The Mancunion

Britain's biggest student newspaper

Live: Warehouse Project – Leftfield

90’s electronica titans Leftfield took the easy way out with a greatest hits CD soundalike

By

12th December

Store Street

5/10

Not content with just showcasing modern titans of dance music, Warehouse Project gives a nod to British house and electronica’s formative years in the form of Leftfield, following the release of their first album in sixteen years, Alternative Light Source. The 90’s pioneers summoned a swathe of veteran ravers out from the woodwork: a little worn out and certainly older, but visibly ready to have a great time. The sheer number of survivors from the first time round had the side effect of rendering many of Warehouse Project’s usual trendy young things in the vast minority, leaving them looking a little lost for themselves.

With Leftfield’s cult following and critical success in the 90s, they certainly did not shy away from hammering out the greatest hits in favour of new material, although highlights of their 2015 outing got a see-in too: the classic ‘Phat Planet’ contrasted with the fantastically shrill ‘Shaker Obsession’. The incessant churning of hits, one after the other, felt a little like a greatest hits compilation. In particular, the songs seemed remarkably close to the studio version, and none seemed to fade into one another, killing off any accumulated excitement between songs. The show was left feeling insincere, sadly short of the magic that such an act could have brought to the room.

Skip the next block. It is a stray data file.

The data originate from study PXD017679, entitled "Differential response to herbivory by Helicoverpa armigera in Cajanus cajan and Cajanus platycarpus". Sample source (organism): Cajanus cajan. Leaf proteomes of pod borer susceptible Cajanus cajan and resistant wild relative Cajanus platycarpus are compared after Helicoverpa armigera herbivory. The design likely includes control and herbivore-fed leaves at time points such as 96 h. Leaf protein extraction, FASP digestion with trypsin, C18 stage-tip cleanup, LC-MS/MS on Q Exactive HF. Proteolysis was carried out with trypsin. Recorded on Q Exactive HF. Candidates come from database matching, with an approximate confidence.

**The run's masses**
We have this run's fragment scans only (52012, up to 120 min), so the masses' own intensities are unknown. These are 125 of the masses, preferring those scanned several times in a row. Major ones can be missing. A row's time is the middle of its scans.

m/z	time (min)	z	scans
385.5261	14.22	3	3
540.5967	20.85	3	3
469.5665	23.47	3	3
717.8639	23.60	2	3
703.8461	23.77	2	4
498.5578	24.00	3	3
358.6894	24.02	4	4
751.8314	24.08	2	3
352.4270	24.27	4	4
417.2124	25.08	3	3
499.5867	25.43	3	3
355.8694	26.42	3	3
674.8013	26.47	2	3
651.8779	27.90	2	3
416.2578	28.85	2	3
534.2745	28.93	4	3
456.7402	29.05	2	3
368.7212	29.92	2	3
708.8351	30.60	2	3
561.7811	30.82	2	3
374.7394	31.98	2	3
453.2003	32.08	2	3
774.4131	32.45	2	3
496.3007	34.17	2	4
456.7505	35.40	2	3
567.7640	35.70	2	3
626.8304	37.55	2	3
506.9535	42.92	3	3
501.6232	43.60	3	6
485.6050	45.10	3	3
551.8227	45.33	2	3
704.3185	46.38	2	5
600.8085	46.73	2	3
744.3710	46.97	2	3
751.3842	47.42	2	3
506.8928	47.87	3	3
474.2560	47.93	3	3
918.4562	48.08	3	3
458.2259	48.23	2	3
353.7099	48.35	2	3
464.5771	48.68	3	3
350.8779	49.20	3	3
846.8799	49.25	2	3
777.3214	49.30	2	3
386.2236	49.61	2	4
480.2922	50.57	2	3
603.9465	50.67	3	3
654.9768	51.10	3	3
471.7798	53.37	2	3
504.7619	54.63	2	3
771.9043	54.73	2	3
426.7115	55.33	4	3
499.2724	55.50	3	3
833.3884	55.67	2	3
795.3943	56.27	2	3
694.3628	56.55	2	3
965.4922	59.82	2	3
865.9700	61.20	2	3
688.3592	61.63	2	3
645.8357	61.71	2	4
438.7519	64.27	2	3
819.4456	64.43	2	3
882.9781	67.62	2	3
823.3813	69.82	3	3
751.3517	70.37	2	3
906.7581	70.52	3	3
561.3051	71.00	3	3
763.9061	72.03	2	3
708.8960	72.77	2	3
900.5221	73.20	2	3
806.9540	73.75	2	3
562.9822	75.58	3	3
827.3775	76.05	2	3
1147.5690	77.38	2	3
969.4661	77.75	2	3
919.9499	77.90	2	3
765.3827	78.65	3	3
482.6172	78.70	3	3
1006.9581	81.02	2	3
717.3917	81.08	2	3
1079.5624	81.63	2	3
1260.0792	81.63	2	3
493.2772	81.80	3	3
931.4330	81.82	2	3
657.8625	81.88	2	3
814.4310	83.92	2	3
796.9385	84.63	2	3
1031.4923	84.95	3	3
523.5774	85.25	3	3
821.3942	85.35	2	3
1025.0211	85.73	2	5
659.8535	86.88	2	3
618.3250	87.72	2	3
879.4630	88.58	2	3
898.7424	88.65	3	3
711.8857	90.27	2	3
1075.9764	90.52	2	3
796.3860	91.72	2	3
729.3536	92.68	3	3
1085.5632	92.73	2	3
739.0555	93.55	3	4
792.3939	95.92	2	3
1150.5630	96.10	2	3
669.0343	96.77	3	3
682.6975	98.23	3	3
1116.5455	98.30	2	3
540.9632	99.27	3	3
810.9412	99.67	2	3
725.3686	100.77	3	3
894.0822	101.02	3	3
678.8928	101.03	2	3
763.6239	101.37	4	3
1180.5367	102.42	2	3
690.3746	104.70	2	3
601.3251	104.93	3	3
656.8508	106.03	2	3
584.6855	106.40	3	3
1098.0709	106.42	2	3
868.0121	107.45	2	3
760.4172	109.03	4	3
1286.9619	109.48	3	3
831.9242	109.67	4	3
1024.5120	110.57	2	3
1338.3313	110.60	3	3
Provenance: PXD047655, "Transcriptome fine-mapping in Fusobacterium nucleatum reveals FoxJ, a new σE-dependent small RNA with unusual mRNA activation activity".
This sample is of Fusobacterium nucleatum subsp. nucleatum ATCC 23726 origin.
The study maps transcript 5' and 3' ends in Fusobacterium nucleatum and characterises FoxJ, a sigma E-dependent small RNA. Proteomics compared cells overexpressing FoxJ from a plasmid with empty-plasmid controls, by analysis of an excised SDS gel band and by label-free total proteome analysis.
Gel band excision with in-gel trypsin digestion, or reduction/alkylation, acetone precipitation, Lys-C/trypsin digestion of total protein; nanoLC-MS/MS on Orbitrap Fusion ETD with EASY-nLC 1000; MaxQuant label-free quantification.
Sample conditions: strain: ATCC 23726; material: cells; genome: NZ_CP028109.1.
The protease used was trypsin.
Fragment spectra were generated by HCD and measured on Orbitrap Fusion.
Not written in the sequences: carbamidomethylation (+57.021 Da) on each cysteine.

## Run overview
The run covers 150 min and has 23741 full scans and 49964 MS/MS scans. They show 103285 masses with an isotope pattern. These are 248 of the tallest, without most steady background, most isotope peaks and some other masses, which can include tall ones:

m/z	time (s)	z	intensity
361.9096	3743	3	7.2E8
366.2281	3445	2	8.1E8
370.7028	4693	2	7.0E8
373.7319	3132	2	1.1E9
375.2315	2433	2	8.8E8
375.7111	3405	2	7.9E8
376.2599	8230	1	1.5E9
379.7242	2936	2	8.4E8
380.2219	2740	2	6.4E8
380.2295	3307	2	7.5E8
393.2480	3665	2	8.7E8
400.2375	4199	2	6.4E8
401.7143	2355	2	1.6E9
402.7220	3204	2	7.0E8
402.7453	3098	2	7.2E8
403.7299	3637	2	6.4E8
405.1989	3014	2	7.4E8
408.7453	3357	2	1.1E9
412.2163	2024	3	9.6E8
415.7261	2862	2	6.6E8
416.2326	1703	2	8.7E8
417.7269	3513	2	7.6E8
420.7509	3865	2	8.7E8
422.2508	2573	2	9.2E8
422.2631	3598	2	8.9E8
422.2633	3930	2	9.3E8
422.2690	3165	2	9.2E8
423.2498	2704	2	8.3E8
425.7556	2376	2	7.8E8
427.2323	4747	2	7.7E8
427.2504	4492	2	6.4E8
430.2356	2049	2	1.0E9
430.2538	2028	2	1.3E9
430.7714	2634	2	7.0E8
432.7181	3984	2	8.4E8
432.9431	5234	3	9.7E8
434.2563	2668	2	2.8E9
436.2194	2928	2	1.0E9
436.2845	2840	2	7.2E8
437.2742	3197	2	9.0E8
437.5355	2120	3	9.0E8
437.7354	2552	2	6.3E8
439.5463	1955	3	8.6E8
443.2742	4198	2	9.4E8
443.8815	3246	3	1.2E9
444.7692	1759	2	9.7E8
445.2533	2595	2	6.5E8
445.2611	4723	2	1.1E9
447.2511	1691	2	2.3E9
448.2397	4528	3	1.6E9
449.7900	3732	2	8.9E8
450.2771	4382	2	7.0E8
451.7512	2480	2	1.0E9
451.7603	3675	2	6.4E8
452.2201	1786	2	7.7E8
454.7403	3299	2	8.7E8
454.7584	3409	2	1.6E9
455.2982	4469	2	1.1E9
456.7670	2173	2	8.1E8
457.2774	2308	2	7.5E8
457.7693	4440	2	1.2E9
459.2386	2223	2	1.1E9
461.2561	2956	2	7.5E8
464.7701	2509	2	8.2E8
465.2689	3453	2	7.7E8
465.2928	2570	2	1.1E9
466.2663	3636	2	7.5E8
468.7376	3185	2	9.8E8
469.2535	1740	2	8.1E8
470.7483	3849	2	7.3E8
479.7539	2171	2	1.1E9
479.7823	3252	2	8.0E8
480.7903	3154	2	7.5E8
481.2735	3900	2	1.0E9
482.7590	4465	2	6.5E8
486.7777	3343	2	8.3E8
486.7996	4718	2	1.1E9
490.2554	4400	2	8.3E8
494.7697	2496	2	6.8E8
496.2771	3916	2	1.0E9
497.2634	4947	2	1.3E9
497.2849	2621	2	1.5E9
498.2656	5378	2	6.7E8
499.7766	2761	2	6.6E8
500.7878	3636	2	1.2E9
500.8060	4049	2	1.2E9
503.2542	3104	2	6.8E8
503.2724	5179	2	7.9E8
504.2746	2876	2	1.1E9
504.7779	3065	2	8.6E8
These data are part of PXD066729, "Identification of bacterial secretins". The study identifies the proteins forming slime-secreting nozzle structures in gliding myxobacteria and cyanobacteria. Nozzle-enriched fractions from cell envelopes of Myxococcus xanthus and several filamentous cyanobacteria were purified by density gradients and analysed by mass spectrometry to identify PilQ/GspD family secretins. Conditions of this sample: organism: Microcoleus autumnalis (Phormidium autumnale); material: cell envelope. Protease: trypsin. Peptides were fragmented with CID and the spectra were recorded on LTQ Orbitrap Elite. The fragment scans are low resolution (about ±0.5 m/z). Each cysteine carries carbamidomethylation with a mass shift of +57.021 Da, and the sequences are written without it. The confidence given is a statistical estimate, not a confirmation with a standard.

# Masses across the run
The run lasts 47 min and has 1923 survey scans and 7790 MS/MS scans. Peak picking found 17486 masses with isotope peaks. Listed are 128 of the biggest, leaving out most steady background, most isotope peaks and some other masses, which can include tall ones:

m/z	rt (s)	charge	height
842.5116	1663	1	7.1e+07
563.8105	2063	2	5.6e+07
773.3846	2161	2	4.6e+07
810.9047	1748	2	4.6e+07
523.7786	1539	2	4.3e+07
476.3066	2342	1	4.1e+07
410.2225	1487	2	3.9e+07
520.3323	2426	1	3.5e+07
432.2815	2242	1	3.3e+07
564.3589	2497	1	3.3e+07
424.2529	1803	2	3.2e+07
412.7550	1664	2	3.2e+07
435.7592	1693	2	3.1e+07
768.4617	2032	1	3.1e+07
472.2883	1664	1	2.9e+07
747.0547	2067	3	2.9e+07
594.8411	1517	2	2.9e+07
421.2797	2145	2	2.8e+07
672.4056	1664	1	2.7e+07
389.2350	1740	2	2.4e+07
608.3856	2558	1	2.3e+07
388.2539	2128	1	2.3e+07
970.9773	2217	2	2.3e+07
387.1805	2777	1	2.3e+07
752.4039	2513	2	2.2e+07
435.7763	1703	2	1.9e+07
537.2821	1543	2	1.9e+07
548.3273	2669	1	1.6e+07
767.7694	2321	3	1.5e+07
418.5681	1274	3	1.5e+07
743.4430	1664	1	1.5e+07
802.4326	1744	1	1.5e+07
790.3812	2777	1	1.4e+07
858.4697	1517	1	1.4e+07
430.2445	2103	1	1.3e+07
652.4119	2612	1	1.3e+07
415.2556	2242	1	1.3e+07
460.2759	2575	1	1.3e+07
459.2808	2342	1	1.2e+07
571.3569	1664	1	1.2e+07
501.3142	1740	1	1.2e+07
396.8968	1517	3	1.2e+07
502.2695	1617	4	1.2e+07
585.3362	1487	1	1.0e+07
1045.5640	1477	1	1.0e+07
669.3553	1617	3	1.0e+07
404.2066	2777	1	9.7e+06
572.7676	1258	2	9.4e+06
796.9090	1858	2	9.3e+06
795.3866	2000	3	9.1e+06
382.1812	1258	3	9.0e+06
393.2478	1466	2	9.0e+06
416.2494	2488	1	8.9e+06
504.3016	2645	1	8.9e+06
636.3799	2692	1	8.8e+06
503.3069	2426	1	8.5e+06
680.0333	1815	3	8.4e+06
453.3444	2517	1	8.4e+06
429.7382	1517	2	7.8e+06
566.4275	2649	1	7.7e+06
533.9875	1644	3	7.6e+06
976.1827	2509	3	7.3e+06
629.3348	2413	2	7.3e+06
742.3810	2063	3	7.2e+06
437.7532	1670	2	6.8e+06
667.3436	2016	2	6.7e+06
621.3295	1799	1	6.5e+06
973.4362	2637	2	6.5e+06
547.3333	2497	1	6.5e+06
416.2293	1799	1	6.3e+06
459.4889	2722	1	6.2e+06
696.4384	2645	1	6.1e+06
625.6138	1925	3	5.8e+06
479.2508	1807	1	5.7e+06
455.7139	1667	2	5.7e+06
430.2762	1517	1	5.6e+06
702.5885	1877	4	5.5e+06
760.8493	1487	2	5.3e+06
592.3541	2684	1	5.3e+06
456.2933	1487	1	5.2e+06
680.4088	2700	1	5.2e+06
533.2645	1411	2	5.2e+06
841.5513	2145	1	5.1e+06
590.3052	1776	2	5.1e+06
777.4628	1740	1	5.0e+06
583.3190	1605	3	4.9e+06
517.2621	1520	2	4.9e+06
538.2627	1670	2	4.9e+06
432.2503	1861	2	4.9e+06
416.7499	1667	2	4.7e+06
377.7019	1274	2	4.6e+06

The house anthems were interspersed with heavy reggae breakdowns; instead of jarring the vibe in the room, the change of pace transformed the atmosphere, making the warehouse sway loosely in unison before the heavy assault returned. Alongside the underwhelming audio experience, the visual aspect left much to be desired. The graphics playing alongside the performance seemed to match up so perfectly with the stop-and-start sound, giving the impression that this is the sort of show Leftfield put on each time, and erasing any feeling of spontaneity from the act.

Overall, the performance let Leftfield’s reputation precede them, feeling like only just enough effort was put in to get by: all bark, little bite.